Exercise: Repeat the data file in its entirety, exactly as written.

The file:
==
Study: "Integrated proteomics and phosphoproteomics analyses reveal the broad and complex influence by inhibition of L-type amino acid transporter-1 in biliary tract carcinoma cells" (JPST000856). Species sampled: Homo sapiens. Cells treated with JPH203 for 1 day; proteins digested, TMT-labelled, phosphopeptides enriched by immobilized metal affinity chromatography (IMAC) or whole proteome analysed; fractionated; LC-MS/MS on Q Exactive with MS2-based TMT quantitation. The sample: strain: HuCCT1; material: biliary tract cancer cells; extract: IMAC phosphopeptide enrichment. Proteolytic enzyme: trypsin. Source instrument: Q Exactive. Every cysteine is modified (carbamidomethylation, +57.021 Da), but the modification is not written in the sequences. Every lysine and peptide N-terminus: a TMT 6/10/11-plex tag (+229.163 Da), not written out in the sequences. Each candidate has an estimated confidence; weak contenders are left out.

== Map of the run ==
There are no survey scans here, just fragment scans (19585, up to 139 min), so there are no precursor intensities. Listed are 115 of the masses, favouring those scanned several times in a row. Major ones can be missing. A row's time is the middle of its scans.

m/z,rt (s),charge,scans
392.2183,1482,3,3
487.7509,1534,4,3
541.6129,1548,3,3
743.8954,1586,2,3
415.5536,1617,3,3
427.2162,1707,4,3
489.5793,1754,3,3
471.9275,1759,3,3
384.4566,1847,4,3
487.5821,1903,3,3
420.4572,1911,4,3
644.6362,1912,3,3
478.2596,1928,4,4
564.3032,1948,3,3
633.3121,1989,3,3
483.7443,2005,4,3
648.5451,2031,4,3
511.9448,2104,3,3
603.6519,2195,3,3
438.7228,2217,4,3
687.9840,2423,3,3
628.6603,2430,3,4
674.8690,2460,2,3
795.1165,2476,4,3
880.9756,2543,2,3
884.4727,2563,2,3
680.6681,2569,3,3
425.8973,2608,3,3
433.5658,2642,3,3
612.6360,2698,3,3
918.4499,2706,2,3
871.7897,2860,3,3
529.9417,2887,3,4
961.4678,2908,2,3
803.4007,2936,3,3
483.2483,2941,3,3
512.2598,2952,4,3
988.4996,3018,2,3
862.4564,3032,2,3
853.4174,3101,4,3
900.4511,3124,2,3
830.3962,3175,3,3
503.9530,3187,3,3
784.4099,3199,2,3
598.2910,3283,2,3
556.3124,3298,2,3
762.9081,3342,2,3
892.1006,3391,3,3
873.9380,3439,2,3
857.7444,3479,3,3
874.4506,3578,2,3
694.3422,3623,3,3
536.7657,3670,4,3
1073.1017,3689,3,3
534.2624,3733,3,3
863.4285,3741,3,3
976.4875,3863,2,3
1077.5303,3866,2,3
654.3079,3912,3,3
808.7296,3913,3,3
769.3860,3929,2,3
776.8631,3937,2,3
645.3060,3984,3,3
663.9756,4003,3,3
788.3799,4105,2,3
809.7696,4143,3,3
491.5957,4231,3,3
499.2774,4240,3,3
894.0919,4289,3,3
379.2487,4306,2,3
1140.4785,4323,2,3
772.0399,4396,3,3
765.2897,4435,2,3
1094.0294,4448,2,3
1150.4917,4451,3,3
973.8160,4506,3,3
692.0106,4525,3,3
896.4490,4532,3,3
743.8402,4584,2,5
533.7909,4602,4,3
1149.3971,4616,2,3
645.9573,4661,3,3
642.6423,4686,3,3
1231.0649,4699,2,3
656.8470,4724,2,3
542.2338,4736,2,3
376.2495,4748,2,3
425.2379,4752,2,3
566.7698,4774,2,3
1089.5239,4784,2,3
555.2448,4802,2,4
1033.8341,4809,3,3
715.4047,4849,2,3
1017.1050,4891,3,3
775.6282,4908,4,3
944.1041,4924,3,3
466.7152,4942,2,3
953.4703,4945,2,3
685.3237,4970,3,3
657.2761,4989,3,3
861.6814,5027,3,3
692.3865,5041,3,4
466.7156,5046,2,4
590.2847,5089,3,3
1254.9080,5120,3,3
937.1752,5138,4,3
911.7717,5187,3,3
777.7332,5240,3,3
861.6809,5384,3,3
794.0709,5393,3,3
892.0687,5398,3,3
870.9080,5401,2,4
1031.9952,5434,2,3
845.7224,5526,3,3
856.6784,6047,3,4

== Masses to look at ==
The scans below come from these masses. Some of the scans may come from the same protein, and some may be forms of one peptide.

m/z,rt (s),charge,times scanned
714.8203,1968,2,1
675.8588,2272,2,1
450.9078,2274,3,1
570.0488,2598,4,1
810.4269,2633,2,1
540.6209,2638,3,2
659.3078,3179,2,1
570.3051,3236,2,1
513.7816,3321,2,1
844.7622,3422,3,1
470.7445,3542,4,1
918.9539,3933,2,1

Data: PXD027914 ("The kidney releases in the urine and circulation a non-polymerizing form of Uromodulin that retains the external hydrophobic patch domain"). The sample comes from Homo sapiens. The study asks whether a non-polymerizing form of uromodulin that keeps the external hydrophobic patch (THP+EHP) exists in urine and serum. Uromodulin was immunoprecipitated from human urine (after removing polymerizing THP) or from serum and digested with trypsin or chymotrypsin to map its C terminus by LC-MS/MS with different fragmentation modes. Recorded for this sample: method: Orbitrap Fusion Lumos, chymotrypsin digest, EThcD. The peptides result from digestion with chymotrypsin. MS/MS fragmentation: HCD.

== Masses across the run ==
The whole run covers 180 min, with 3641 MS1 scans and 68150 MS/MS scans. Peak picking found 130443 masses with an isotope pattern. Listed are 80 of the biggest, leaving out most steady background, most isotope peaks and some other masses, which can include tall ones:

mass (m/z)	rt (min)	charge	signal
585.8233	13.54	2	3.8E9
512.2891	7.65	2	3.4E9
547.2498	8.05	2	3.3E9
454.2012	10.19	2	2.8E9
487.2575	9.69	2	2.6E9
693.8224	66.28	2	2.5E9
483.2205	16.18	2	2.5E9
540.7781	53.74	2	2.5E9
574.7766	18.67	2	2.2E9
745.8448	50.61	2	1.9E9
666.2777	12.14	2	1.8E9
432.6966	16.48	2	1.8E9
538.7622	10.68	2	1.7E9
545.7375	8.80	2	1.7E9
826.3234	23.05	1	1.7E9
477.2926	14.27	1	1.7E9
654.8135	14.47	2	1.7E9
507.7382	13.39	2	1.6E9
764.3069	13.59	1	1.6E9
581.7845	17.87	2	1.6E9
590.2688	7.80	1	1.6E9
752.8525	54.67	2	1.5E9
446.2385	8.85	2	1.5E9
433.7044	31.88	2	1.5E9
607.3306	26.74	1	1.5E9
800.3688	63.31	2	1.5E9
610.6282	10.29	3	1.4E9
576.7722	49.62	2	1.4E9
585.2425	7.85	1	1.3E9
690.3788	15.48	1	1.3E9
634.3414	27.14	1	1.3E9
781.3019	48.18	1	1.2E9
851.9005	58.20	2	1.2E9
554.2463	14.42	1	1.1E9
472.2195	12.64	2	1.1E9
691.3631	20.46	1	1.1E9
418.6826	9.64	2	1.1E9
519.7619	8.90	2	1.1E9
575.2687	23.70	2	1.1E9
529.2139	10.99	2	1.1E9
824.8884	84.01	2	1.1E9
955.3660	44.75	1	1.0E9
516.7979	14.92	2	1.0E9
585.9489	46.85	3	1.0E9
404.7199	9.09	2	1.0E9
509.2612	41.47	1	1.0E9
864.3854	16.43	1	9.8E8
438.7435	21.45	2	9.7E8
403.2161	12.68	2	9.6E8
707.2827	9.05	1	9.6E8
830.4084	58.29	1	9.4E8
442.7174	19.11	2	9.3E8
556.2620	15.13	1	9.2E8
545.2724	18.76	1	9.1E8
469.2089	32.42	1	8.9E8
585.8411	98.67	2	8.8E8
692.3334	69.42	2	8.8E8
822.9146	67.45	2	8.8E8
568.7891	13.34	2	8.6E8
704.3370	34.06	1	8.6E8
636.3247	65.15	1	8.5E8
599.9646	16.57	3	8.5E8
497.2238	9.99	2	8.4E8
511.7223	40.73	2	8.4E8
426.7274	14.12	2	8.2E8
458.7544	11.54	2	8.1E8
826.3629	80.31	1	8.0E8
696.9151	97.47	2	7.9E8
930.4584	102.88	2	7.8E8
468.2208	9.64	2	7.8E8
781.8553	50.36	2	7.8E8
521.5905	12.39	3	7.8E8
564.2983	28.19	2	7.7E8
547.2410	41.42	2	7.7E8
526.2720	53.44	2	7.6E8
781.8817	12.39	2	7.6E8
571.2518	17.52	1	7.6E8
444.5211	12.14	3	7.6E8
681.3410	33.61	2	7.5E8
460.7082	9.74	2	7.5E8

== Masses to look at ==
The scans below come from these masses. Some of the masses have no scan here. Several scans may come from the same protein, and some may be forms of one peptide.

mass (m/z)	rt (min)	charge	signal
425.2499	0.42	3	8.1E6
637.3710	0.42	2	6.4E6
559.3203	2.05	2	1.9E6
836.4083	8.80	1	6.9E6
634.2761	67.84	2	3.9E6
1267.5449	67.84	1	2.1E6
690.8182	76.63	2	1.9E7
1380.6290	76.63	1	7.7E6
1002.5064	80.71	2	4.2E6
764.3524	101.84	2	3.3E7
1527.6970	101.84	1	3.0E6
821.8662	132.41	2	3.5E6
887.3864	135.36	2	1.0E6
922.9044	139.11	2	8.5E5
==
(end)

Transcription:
Study: "Integrated proteomics and phosphoproteomics analyses reveal the broad and complex influence by inhibition of L-type amino acid transporter-1 in biliary tract carcinoma cells" (JPST000856). Species sampled: Homo sapiens. Cells treated with JPH203 for 1 day; proteins digested, TMT-labelled, phosphopeptides enriched by immobilized metal affinity chromatography (IMAC) or whole proteome analysed; fractionated; LC-MS/MS on Q Exactive with MS2-based TMT quantitation. The sample: strain: HuCCT1; material: biliary tract cancer cells; extract: IMAC phosphopeptide enrichment. Proteolytic enzyme: trypsin. Source instrument: Q Exactive. Every cysteine is modified (carbamidomethylation, +57.021 Da), but the modification is not written in the sequences. Every lysine and peptide N-terminus: a TMT 6/10/11-plex tag (+229.163 Da), not written out in the sequences. Each candidate has an estimated confidence; weak contenders are left out.

== Map of the run ==
There are no survey scans here, just fragment scans (19585, up to 139 min), so there are no precursor intensities. Listed are 115 of the masses, favouring those scanned several times in a row. Major ones can be missing. A row's time is the middle of its scans.

m/z,rt (s),charge,scans
392.2183,1482,3,3
487.7509,1534,4,3
541.6129,1548,3,3
743.8954,1586,2,3
415.5536,1617,3,3
427.2162,1707,4,3
489.5793,1754,3,3
471.9275,1759,3,3
384.4566,1847,4,3
487.5821,1903,3,3
420.4572,1911,4,3
644.6362,1912,3,3
478.2596,1928,4,4
564.3032,1948,3,3
633.3121,1989,3,3
483.7443,2005,4,3
648.5451,2031,4,3
511.9448,2104,3,3
603.6519,2195,3,3
438.7228,2217,4,3
687.9840,2423,3,3
628.6603,2430,3,4
674.8690,2460,2,3
795.1165,2476,4,3
880.9756,2543,2,3
884.4727,2563,2,3
680.6681,2569,3,3
425.8973,2608,3,3
433.5658,2642,3,3
612.6360,2698,3,3
918.4499,2706,2,3
871.7897,2860,3,3
529.9417,2887,3,4
961.4678,2908,2,3
803.4007,2936,3,3
483.2483,2941,3,3
512.2598,2952,4,3
988.4996,3018,2,3
862.4564,3032,2,3
853.4174,3101,4,3
900.4511,3124,2,3
830.3962,3175,3,3
503.9530,3187,3,3
784.4099,3199,2,3
598.2910,3283,2,3
556.3124,3298,2,3
762.9081,3342,2,3
892.1006,3391,3,3
873.9380,3439,2,3
857.7444,3479,3,3
874.4506,3578,2,3
694.3422,3623,3,3
536.7657,3670,4,3
1073.1017,3689,3,3
534.2624,3733,3,3
863.4285,3741,3,3
976.4875,3863,2,3
1077.5303,3866,2,3
654.3079,3912,3,3
808.7296,3913,3,3
769.3860,3929,2,3
776.8631,3937,2,3
645.3060,3984,3,3
663.9756,4003,3,3
788.3799,4105,2,3
809.7696,4143,3,3
491.5957,4231,3,3
499.2774,4240,3,3
894.0919,4289,3,3
379.2487,4306,2,3
1140.4785,4323,2,3
772.0399,4396,3,3
765.2897,4435,2,3
1094.0294,4448,2,3
1150.4917,4451,3,3
973.8160,4506,3,3
692.0106,4525,3,3
896.4490,4532,3,3
743.8402,4584,2,5
533.7909,4602,4,3
1149.3971,4616,2,3
645.9573,4661,3,3
642.6423,4686,3,3
1231.0649,4699,2,3
656.8470,4724,2,3
542.2338,4736,2,3
376.2495,4748,2,3
425.2379,4752,2,3
566.7698,4774,2,3
1089.5239,4784,2,3
555.2448,4802,2,4
1033.8341,4809,3,3
715.4047,4849,2,3
1017.1050,4891,3,3
775.6282,4908,4,3
944.1041,4924,3,3
466.7152,4942,2,3
953.4703,4945,2,3
685.3237,4970,3,3
657.2761,4989,3,3
861.6814,5027,3,3
692.3865,5041,3,4
466.7156,5046,2,4
590.2847,5089,3,3
1254.9080,5120,3,3
937.1752,5138,4,3
911.7717,5187,3,3
777.7332,5240,3,3
861.6809,5384,3,3
794.0709,5393,3,3
892.0687,5398,3,3
870.9080,5401,2,4
1031.9952,5434,2,3
845.7224,5526,3,3
856.6784,6047,3,4

== Masses to look at ==
The scans below come from these masses. Some of the scans may come from the same protein, and some may be forms of one peptide.

m/z,rt (s),charge,times scanned
714.8203,1968,2,1
675.8588,2272,2,1
450.9078,2274,3,1
570.0488,2598,4,1
810.4269,2633,2,1
540.6209,2638,3,2
659.3078,3179,2,1
570.3051,3236,2,1
513.7816,3321,2,1
844.7622,3422,3,1
470.7445,3542,4,1
918.9539,3933,2,1

Data: PXD027914 ("The kidney releases in the urine and circulation a non-polymerizing form of Uromodulin that retains the external hydrophobic patch domain"). The sample comes from Homo sapiens. The study asks whether a non-polymerizing form of uromodulin that keeps the external hydrophobic patch (THP+EHP) exists in urine and serum. Uromodulin was immunoprecipitated from human urine (after removing polymerizing THP) or from serum and digested with trypsin or chymotrypsin to map its C terminus by LC-MS/MS with different fragmentation modes. Recorded for this sample: method: Orbitrap Fusion Lumos, chymotrypsin digest, EThcD. The peptides result from digestion with chymotrypsin. MS/MS fragmentation: HCD.

== Masses across the run ==
The whole run covers 180 min, with 3641 MS1 scans and 68150 MS/MS scans. Peak picking found 130443 masses with an isotope pattern. Listed are 80 of the biggest, leaving out most steady background, most isotope peaks and some other masses, which can include tall ones:

mass (m/z)	rt (min)	charge	signal
585.8233	13.54	2	3.8E9
512.2891	7.65	2	3.4E9
547.2498	8.05	2	3.3E9
454.2012	10.19	2	2.8E9
487.2575	9.69	2	2.6E9
693.8224	66.28	2	2.5E9
483.2205	16.18	2	2.5E9
540.7781	53.74	2	2.5E9
574.7766	18.67	2	2.2E9
745.8448	50.61	2	1.9E9
666.2777	12.14	2	1.8E9
432.6966	16.48	2	1.8E9
538.7622	10.68	2	1.7E9
545.7375	8.80	2	1.7E9
826.3234	23.05	1	1.7E9
477.2926	14.27	1	1.7E9
654.8135	14.47	2	1.7E9
507.7382	13.39	2	1.6E9
764.3069	13.59	1	1.6E9
581.7845	17.87	2	1.6E9
590.2688	7.80	1	1.6E9
752.8525	54.67	2	1.5E9
446.2385	8.85	2	1.5E9
433.7044	31.88	2	1.5E9
607.3306	26.74	1	1.5E9
800.3688	63.31	2	1.5E9
610.6282	10.29	3	1.4E9
576.7722	49.62	2	1.4E9
585.2425	7.85	1	1.3E9
690.3788	15.48	1	1.3E9
634.3414	27.14	1	1.3E9
781.3019	48.18	1	1.2E9
851.9005	58.20	2	1.2E9
554.2463	14.42	1	1.1E9
472.2195	12.64	2	1.1E9
691.3631	20.46	1	1.1E9
418.6826	9.64	2	1.1E9
519.7619	8.90	2	1.1E9
575.2687	23.70	2	1.1E9
529.2139	10.99	2	1.1E9
824.8884	84.01	2	1.1E9
955.3660	44.75	1	1.0E9
516.7979	14.92	2	1.0E9
585.9489	46.85	3	1.0E9
404.7199	9.09	2	1.0E9
509.2612	41.47	1	1.0E9
864.3854	16.43	1	9.8E8
438.7435	21.45	2	9.7E8
403.2161	12.68	2	9.6E8
707.2827	9.05	1	9.6E8
830.4084	58.29	1	9.4E8
442.7174	19.11	2	9.3E8
556.2620	15.13	1	9.2E8
545.2724	18.76	1	9.1E8
469.2089	32.42	1	8.9E8
585.8411	98.67	2	8.8E8
692.3334	69.42	2	8.8E8
822.9146	67.45	2	8.8E8
568.7891	13.34	2	8.6E8
704.3370	34.06	1	8.6E8
636.3247	65.15	1	8.5E8
599.9646	16.57	3	8.5E8
497.2238	9.99	2	8.4E8
511.7223	40.73	2	8.4E8
426.7274	14.12	2	8.2E8
458.7544	11.54	2	8.1E8
826.3629	80.31	1	8.0E8
696.9151	97.47	2	7.9E8
930.4584	102.88	2	7.8E8
468.2208	9.64	2	7.8E8
781.8553	50.36	2	7.8E8
521.5905	12.39	3	7.8E8
564.2983	28.19	2	7.7E8
547.2410	41.42	2	7.7E8
526.2720	53.44	2	7.6E8
781.8817	12.39	2	7.6E8
571.2518	17.52	1	7.6E8
444.5211	12.14	3	7.6E8
681.3410	33.61	2	7.5E8
460.7082	9.74	2	7.5E8

== Masses to look at ==
The scans below come from these masses. Some of the masses have no scan here. Several scans may come from the same protein, and some may be forms of one peptide.

mass (m/z)	rt (min)	charge	signal
425.2499	0.42	3	8.1E6
637.3710	0.42	2	6.4E6
559.3203	2.05	2	1.9E6
836.4083	8.80	1	6.9E6
634.2761	67.84	2	3.9E6
1267.5449	67.84	1	2.1E6
690.8182	76.63	2	1.9E7
1380.6290	76.63	1	7.7E6
1002.5064	80.71	2	4.2E6
764.3524	101.84	2	3.3E7
1527.6970	101.84	1	3.0E6
821.8662	132.41	2	3.5E6
887.3864	135.36	2	1.0E6
922.9044	139.11	2	8.5E5